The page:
Season: 2011

The Pen and the Powder Keg- 3rd Post

Posted on Oct 1st, 2012 in Artists & Company

December 15, 2011 | Author: John Tufts


Chris as disaffected youth.
Photo by Jenny Graham.
 

Judith: I don’t like theater...and I don’t like soliloquies...Soliloquies. People you’ve never met, telling you things you’d rather not know.

A week ago today we had our first student matinee. A few hundred kids, who think that Shakespeare wrote and spoke in Old English, sat in the audience and watched our play. I’m always nervous with kids in the audience because they’re nothing if not honest. If anything feels slightly phony to them, they’re all too ready to give up. And I can understand that. I felt that way when I was in middle school and high school. I remember watching the film, The Year of Living Dangerously, and thinking at the end, “Wait I was supposed to think that that girl was a dude? This movie sucks.” The slightest hitch can lose a student audience, and the last thing a three hour play about Shakespeare wants is a bunch of lost teenagers in a darkened theater shuffling and texting and smelling like Axe and repression.

I don’t know what it is about becoming an adult that makes us more forgiving when we witness art, but how I view a play now is completely different than how I viewed a play when I was 16. Unless it’s an actor who’s between the ages of 24 and 32, and looks enough like me, I’ll give an A for effort to almost anyone who has the balls to stand up onstage. When I was 16, however, that stage needed to be nothing but truth, or I was out. If somebody so much as blinked in a way that felt labored or rehearsed, my fake-alarms went off, and I went to sleep.

 
My first love. Photo most certainly not by Jenny Graham.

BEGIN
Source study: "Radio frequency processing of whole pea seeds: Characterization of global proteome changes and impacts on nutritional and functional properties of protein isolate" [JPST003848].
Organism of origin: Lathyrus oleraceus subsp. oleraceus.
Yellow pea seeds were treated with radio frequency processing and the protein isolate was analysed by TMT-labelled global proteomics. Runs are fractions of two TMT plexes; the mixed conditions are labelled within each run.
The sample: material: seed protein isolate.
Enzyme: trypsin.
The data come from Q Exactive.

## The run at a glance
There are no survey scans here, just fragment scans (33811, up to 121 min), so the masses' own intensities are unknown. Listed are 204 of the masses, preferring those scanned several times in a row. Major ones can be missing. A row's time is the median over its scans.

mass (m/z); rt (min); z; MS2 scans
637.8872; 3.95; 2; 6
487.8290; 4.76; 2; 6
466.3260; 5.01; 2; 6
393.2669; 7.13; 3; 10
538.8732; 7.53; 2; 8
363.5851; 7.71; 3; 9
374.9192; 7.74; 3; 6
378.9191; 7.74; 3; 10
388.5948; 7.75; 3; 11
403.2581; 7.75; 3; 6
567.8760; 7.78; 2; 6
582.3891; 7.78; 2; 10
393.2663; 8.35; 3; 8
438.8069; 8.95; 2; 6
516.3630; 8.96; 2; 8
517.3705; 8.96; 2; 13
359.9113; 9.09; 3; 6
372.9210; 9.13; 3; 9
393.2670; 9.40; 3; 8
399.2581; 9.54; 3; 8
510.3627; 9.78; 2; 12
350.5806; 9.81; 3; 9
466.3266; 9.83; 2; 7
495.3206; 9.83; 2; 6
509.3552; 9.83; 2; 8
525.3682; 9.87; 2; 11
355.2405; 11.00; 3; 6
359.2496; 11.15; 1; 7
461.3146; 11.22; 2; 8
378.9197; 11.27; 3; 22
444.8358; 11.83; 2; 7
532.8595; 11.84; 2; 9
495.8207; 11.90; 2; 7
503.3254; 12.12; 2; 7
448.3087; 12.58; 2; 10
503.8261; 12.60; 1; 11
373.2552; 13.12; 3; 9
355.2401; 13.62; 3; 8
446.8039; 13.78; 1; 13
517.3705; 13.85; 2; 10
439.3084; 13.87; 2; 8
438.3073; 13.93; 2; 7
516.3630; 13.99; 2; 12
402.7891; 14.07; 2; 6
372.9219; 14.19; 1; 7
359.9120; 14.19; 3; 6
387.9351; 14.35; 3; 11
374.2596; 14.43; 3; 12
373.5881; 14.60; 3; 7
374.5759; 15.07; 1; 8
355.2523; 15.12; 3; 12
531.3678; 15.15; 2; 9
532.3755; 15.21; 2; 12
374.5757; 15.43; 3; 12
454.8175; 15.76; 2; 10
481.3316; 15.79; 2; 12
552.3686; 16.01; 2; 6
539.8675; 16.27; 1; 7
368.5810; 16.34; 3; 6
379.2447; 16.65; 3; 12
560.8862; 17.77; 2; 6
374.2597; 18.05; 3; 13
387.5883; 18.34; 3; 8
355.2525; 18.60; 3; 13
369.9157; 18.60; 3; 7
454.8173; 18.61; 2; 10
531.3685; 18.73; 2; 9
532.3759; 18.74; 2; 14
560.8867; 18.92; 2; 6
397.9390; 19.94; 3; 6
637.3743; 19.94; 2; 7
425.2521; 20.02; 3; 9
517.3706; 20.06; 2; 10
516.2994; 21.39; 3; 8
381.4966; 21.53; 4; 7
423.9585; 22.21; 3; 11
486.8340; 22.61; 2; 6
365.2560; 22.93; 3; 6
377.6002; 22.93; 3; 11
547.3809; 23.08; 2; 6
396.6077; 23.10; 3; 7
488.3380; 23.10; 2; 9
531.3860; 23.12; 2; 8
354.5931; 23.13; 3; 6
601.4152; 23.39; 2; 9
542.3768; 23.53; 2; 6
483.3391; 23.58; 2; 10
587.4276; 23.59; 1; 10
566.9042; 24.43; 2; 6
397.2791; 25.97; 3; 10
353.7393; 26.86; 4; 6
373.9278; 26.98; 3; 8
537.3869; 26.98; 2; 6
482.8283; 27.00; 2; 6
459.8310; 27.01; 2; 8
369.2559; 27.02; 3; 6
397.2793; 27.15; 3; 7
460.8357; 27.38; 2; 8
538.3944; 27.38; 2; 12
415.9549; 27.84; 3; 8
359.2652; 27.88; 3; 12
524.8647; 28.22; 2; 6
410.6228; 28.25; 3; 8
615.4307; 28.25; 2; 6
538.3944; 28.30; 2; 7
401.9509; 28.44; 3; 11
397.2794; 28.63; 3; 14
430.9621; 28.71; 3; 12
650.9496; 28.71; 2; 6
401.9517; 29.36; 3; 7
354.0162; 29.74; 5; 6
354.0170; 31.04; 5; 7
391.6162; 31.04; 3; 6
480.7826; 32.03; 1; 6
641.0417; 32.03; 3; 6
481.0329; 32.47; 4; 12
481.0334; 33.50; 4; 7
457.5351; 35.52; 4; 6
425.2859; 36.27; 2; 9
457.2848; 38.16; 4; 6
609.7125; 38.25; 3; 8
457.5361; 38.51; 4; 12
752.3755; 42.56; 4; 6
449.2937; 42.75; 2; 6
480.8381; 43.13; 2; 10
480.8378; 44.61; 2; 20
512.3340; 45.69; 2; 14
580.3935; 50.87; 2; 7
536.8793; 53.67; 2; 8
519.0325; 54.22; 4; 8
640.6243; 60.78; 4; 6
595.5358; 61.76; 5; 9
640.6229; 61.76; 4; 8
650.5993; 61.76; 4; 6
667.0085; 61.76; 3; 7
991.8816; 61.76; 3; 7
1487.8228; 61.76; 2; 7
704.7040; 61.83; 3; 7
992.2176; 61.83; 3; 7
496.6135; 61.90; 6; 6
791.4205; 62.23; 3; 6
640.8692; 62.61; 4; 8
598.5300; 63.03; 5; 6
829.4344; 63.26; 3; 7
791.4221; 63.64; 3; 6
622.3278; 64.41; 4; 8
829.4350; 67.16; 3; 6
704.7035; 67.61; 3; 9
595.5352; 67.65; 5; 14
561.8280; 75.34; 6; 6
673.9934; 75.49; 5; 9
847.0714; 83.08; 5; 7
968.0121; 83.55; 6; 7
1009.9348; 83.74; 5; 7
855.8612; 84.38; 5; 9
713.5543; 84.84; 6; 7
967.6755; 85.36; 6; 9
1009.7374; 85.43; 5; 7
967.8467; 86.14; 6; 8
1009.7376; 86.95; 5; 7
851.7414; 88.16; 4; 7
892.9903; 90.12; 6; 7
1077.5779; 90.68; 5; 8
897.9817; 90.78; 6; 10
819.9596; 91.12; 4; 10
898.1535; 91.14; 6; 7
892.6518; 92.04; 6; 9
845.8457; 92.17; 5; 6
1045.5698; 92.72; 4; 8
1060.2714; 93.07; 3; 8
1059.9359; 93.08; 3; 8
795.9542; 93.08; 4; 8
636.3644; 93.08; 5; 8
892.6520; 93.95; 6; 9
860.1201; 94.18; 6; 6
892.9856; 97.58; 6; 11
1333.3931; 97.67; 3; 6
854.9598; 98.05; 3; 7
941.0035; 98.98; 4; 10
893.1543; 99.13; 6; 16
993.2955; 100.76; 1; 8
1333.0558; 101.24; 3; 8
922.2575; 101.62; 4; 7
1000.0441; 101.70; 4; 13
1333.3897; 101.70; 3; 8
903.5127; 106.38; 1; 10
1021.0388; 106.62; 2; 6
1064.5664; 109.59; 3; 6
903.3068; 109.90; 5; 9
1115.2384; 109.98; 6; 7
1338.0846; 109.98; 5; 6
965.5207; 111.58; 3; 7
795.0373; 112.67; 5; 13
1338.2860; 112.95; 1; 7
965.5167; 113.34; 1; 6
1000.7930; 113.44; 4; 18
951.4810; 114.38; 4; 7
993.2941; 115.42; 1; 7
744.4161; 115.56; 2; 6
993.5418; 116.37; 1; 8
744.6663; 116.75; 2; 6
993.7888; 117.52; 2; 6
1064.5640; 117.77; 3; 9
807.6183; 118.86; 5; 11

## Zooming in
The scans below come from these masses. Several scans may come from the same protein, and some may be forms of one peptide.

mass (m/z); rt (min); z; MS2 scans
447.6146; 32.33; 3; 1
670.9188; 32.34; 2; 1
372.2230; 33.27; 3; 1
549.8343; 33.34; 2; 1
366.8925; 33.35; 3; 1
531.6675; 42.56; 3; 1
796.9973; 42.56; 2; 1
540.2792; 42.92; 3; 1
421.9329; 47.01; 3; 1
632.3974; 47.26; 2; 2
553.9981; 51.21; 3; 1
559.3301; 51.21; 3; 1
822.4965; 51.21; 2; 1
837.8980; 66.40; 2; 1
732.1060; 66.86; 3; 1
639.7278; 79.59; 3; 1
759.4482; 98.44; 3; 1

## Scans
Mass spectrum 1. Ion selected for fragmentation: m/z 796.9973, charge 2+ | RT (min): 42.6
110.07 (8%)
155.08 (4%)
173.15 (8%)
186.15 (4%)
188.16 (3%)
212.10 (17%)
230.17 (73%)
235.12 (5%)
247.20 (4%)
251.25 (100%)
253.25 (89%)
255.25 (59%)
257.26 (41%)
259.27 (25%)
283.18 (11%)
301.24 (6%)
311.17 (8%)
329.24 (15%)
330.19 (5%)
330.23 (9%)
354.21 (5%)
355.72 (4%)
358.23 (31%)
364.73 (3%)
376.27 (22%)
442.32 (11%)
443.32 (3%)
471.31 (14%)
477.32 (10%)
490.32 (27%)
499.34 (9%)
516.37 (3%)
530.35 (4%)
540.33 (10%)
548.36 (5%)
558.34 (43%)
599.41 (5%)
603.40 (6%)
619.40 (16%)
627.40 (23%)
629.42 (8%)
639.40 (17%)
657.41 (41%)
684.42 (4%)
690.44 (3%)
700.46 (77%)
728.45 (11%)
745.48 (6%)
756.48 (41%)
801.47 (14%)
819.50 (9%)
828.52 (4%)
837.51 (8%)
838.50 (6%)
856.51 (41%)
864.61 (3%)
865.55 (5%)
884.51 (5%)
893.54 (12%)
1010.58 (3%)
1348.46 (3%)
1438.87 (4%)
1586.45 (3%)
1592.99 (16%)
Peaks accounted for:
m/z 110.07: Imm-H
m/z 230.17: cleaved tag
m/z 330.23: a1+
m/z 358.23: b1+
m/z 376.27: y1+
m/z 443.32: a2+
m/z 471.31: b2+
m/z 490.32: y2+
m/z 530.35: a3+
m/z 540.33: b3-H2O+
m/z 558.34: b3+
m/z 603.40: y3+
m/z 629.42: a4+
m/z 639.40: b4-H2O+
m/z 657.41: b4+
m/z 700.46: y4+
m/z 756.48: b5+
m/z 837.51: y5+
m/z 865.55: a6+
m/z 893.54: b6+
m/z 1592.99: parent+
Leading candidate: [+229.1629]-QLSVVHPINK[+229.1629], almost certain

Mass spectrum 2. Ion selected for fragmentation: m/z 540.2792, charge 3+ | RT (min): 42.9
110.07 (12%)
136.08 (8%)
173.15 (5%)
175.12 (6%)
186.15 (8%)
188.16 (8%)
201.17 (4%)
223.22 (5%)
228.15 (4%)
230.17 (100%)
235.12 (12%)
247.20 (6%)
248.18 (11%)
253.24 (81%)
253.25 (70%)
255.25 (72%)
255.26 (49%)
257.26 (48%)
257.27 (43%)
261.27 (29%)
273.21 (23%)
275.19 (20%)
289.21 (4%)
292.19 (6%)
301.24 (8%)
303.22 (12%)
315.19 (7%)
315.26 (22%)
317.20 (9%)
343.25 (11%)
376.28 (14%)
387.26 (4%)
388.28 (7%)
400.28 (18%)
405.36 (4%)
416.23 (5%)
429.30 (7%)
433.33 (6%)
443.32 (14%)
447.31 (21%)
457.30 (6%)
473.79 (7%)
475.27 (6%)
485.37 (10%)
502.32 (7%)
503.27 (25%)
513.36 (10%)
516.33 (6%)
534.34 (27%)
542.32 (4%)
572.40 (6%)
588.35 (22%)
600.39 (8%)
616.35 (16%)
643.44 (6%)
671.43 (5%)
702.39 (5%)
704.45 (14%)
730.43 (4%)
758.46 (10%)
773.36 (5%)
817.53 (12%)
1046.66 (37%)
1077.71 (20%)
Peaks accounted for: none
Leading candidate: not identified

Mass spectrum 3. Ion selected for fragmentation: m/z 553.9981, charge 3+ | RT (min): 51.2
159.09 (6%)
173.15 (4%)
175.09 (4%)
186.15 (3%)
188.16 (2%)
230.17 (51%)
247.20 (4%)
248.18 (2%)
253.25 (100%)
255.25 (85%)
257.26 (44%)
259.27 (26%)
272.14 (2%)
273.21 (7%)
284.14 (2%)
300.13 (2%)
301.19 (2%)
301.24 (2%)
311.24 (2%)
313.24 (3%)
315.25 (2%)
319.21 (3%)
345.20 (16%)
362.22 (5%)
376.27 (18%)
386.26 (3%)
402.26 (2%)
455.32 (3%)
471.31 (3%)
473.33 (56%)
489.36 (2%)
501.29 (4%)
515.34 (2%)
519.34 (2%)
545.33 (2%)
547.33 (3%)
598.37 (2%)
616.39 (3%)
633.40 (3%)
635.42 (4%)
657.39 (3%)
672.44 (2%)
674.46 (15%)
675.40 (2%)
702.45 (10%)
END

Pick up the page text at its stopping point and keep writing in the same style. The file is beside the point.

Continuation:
That’s not to say that the ultimate audience is one made up entirely of entertain-me-or-else teens. Far from it. If I were living my life now according to standards I maintained as a teenager, I’d still be eating pizza rolls for breakfast, not shaving my flocked Christmas tree of an upper lip, and I’d be married to a poster.

That’s hardly the pinnacle of social evolution. Just because a 14 year old falls asleep to Mozart doesn’t mean that we need to put a moratorium on classical music.

I think I’m just afraid of the audience that I was when I was their age. A couple of days ago, I confessed to my wife (the real one not the poster) that when I was thirteen, a folk singer came to my spread-the-gospel summer camp in North Georgia, and sang a medley of soft acoustic hits about birds in the trees and pebbles and streams, and I thought it would be hilarious, just totally hilarious if I head banged while he strummed, and after each song roared a gravelly “Yeeeaahhh!!!” as though I were at a Pantera concert and not watching Art Garfunkle’s Birkenstocked acolyte. If my 13 year old self showed up to my plays, I’d call my understudy.


Gregory Linington as a pretty lassie.
Photo by Jenny Graham.
 
Thankfully, mercifully, the students really enjoyed our show. Sure there were those moments when they shifted and squirmed. When Gregory Linington and I kissed as James and leggy, lithe Buckingham, they gasped and squealed. One girl even shouted, “That’s too much!” But it didn’t bother me in the least.

In fact, it only made me happier as I thought we might even be doing these duffel bags of hormones a service. Boys have been kissing each other for 50,000 years and they’re going to kiss for 50,000 more. Somebody’s gotta break it to them.

I got more excited as the show progressed because regardless of where we registered on their truth radars, our show--a show that stretches the language of theatricality--forces them to greatly expand their definition of what is true by releasing it from its responsibility to be what is real. When uncynical, easily shocked teenagers are released from thinking that what is real and what is true are one and the same, it can be a pretty wild, eye opening ride.

John Tufts is an actor at the Oregon Shakespeare Festival. He plays Sharpe, and James (both kissers), and Tom Wintour, in Equivocation at Arena Stage.

What do you think?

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